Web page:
Thursday, March 18, 2004

First Baptist ousts its dissidents

Stormy meeting includes a fistfight

By Jim Hannah
The Cincinnati Enquirer

COLD SPRING - The Rev. Larry Davis, the embattled pastor of the First Baptist Church, tightened his hold on the church by orchestrating a vote Wednesday night to remove dissident deacons and trustees.

By a vote of 334-202, members removed dozens of people - ushers to deacons to the treasurer - from their posts at the once-thriving church. The people removed were accused of trying to start a competing church after Kentucky State Police launched an investigation into First Baptist's finances.

"Go to church wherever you like, whenever you like," Davis said from the front of the nearly full sanctuary, "but you cannot be a leader here and attend another church."

Church members never discussed what brought them all together: Fifth Third Bank's threat to call the church's $4 million mortgage loan.

Attorneys for the bank gave church members until Friday to agree on a detailed plan that would prevent them from foreclosing. Although the proposal was not discussed at the meeting, a copy of the three-page plan was handed out.

The bank wants the church to put up more collateral, to agree not to file suit against the bank and to pay 12.25 percent interest if the church fails to follow the plan. The interest rate on the mortgage is now 6.25 percent.

Church members said they are current with loan payments, but bank attorneys cited "a material adverse change" in the church's financial condition as their reason for calling the loan. The bank's attorneys said the church might not have spent its loan money according to the terms of its contract.

Church attorneys Phil Taliaferro and Chris Mehling, both of Covington, advised the congregation not to remove the deacons and trustees.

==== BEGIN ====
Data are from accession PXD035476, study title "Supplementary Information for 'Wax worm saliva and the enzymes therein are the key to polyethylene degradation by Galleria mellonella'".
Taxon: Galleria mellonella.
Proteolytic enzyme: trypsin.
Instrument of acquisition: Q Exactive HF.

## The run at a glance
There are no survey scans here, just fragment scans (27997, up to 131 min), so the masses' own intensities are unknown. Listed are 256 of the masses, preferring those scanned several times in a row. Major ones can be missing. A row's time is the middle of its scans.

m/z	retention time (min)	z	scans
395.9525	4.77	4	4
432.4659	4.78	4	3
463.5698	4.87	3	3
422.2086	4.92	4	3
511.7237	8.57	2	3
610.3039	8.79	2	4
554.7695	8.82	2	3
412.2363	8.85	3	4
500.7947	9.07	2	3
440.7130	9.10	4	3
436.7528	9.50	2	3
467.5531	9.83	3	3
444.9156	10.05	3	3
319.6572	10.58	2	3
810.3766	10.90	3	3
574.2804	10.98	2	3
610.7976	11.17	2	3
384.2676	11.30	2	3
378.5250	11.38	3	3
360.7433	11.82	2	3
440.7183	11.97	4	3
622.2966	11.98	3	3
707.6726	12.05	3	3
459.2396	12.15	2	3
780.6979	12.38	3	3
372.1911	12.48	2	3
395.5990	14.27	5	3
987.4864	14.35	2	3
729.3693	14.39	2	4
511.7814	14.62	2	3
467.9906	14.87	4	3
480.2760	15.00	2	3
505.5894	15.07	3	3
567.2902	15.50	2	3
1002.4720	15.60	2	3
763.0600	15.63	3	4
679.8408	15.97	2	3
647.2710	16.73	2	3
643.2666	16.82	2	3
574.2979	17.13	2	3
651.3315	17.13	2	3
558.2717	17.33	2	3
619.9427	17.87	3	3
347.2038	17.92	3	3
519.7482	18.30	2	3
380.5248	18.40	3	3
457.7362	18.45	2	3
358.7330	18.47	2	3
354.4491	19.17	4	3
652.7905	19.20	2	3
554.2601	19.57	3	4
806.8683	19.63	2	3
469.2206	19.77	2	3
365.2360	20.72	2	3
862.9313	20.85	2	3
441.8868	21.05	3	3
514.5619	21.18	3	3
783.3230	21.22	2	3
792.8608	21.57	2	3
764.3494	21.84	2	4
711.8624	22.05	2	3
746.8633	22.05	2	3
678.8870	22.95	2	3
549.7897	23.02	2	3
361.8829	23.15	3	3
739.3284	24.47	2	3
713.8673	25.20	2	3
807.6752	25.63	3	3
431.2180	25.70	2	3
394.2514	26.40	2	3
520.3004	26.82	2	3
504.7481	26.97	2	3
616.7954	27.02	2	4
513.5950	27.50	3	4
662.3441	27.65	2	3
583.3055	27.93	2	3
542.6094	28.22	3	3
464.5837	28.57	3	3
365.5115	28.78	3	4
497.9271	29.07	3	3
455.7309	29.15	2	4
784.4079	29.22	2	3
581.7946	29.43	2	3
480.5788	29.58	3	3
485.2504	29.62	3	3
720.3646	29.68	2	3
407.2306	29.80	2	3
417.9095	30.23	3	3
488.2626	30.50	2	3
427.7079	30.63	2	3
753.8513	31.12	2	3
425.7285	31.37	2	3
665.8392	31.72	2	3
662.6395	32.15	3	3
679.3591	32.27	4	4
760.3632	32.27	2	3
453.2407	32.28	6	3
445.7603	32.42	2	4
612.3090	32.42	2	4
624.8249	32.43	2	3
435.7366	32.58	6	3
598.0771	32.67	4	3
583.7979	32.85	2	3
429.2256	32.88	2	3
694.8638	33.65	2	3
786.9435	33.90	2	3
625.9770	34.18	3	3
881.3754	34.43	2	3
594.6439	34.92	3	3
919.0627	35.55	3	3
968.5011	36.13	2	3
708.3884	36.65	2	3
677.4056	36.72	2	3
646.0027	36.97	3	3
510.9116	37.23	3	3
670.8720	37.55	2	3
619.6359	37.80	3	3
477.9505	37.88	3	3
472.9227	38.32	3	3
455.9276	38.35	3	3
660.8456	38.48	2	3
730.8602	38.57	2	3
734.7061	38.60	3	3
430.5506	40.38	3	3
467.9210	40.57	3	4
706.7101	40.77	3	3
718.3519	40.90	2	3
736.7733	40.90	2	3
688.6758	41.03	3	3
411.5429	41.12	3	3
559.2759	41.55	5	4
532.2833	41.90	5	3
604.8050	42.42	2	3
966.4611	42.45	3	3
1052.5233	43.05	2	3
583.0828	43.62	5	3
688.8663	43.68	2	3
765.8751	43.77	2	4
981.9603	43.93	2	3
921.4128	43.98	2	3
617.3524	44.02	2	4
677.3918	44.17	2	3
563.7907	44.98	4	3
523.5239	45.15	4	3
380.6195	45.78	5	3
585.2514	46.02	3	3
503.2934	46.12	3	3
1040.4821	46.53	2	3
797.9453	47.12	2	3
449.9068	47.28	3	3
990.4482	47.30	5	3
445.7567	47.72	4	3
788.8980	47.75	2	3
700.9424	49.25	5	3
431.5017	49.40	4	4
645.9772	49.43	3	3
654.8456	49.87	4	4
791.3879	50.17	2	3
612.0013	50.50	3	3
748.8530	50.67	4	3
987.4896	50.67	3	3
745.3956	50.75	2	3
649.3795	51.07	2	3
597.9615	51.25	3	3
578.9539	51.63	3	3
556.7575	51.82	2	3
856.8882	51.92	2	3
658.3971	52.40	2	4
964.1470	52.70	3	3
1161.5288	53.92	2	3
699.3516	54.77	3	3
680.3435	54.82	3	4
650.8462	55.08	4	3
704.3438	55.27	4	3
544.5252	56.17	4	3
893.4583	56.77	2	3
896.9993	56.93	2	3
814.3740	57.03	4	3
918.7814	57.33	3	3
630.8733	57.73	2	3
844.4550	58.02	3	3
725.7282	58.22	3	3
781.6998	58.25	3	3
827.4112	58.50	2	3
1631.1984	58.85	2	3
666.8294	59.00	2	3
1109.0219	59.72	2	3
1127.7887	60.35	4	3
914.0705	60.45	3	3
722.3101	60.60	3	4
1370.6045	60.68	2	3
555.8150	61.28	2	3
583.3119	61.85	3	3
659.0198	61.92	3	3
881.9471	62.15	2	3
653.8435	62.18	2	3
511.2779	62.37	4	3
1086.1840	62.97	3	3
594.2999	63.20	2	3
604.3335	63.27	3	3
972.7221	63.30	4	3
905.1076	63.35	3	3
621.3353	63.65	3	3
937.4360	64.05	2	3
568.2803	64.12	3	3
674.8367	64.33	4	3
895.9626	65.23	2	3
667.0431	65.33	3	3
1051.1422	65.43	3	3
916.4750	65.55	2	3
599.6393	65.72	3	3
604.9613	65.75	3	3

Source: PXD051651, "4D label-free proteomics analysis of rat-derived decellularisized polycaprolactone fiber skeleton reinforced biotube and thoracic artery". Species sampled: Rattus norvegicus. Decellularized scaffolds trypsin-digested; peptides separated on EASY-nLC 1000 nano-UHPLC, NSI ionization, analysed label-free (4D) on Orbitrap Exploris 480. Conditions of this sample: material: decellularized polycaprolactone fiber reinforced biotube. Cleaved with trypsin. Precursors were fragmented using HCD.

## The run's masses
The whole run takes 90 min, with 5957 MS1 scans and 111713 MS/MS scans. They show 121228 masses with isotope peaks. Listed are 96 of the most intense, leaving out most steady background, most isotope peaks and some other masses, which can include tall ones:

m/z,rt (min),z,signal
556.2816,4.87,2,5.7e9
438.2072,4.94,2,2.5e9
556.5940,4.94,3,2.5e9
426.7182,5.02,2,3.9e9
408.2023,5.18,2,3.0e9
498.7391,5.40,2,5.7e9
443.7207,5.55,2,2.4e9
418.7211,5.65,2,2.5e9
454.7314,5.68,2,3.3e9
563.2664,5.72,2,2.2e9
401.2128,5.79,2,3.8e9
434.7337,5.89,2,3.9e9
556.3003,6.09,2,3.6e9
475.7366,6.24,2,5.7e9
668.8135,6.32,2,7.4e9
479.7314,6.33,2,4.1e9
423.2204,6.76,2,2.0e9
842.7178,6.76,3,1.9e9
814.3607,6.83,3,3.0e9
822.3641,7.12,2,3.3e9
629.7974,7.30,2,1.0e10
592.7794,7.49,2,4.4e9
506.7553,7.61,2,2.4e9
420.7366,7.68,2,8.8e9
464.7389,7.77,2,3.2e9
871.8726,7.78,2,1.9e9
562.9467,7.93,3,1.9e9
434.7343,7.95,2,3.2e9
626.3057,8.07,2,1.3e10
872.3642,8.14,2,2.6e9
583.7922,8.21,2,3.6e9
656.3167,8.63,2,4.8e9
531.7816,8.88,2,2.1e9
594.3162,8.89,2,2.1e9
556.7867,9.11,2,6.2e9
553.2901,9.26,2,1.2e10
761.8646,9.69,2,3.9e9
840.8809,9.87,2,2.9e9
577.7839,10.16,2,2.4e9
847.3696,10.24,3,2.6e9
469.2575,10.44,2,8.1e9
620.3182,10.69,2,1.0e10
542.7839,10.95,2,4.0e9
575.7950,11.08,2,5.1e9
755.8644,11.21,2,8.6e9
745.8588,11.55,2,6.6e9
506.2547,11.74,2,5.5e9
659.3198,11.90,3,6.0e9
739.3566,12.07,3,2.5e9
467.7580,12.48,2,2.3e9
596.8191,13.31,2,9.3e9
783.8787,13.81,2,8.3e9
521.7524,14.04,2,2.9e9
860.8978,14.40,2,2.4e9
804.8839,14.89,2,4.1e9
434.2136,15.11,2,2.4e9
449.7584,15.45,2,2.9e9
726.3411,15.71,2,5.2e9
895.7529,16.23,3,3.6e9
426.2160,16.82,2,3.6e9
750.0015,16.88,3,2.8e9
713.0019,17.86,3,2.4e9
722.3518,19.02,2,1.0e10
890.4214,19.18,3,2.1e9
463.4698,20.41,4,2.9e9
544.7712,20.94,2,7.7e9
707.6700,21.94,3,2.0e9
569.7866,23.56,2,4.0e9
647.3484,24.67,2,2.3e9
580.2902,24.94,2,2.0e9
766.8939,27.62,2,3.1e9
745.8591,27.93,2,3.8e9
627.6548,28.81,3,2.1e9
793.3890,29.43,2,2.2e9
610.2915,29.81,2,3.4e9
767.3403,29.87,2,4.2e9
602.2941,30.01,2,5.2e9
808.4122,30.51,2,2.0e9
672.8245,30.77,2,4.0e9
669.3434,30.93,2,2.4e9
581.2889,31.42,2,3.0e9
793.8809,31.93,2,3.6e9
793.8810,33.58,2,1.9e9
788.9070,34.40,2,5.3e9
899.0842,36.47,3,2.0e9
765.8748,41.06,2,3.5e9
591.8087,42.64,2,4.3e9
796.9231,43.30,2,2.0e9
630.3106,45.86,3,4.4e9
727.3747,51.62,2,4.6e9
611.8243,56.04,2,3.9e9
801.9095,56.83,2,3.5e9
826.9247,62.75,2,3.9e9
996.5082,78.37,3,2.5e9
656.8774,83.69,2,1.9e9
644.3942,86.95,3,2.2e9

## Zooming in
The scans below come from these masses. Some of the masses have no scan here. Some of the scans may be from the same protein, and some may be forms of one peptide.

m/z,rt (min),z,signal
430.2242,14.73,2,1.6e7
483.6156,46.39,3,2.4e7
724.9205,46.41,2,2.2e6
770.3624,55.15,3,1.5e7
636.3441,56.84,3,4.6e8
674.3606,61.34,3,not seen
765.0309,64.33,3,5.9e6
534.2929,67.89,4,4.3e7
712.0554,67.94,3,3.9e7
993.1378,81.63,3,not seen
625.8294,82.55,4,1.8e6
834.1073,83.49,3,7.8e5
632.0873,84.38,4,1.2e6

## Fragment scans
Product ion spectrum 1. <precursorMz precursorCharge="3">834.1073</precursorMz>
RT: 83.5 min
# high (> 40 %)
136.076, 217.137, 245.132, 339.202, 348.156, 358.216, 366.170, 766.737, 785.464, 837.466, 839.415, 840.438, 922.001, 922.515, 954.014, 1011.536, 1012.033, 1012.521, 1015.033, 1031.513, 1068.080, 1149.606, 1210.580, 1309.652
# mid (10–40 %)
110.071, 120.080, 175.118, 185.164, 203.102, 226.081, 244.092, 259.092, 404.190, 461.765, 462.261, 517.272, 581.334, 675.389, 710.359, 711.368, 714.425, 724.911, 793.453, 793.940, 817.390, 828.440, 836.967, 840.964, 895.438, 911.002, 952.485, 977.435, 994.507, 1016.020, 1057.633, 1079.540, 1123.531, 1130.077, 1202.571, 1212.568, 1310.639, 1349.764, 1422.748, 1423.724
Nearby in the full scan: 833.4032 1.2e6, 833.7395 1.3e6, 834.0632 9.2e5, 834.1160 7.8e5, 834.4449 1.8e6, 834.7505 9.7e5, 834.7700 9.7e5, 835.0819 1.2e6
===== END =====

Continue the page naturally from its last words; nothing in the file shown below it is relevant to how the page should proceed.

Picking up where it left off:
"You are not following your own bylaws in removing them in this way," Mehling said. "My concern, as your attorney, is that it only gives the bank more reason to foreclose."

Mehling questioned the legality of the ouster only to be interrupted by Davis.

"The bank doesn't run this church," Davis said. "The lawyers shouldn't either."

Despite the attorney's warning, Davis got the majority to elect a new slate of leaders from a list of names he was holding.

The church's former treasurer, Darryl Neltner, a certified public accountant, wrote police in January to say he had identified $500,000 in questionable transactions from accounts controlled by Davis. The congregation has since learned those transactions were at motels, trendy shops, casinos and at sports betting tipping services.

Emotions ran high at the business meeting.

A woman called for help to break up a fistfight on the balcony of the sanctuary. People whose families had attended the church for decades ran out crying. Others yelled that the devil had divided the flock.

Some members tried during the meeting to get Davis to respond to allegations he had improperly spent church funds. Davis shot every question down by saying his attorney advised him not to speak.

Kentucky State Police are investigating the church's finances but Davis has not been charged with any crime. Davis has maintained there is a legitimate reason for the expenditures but has provided no details.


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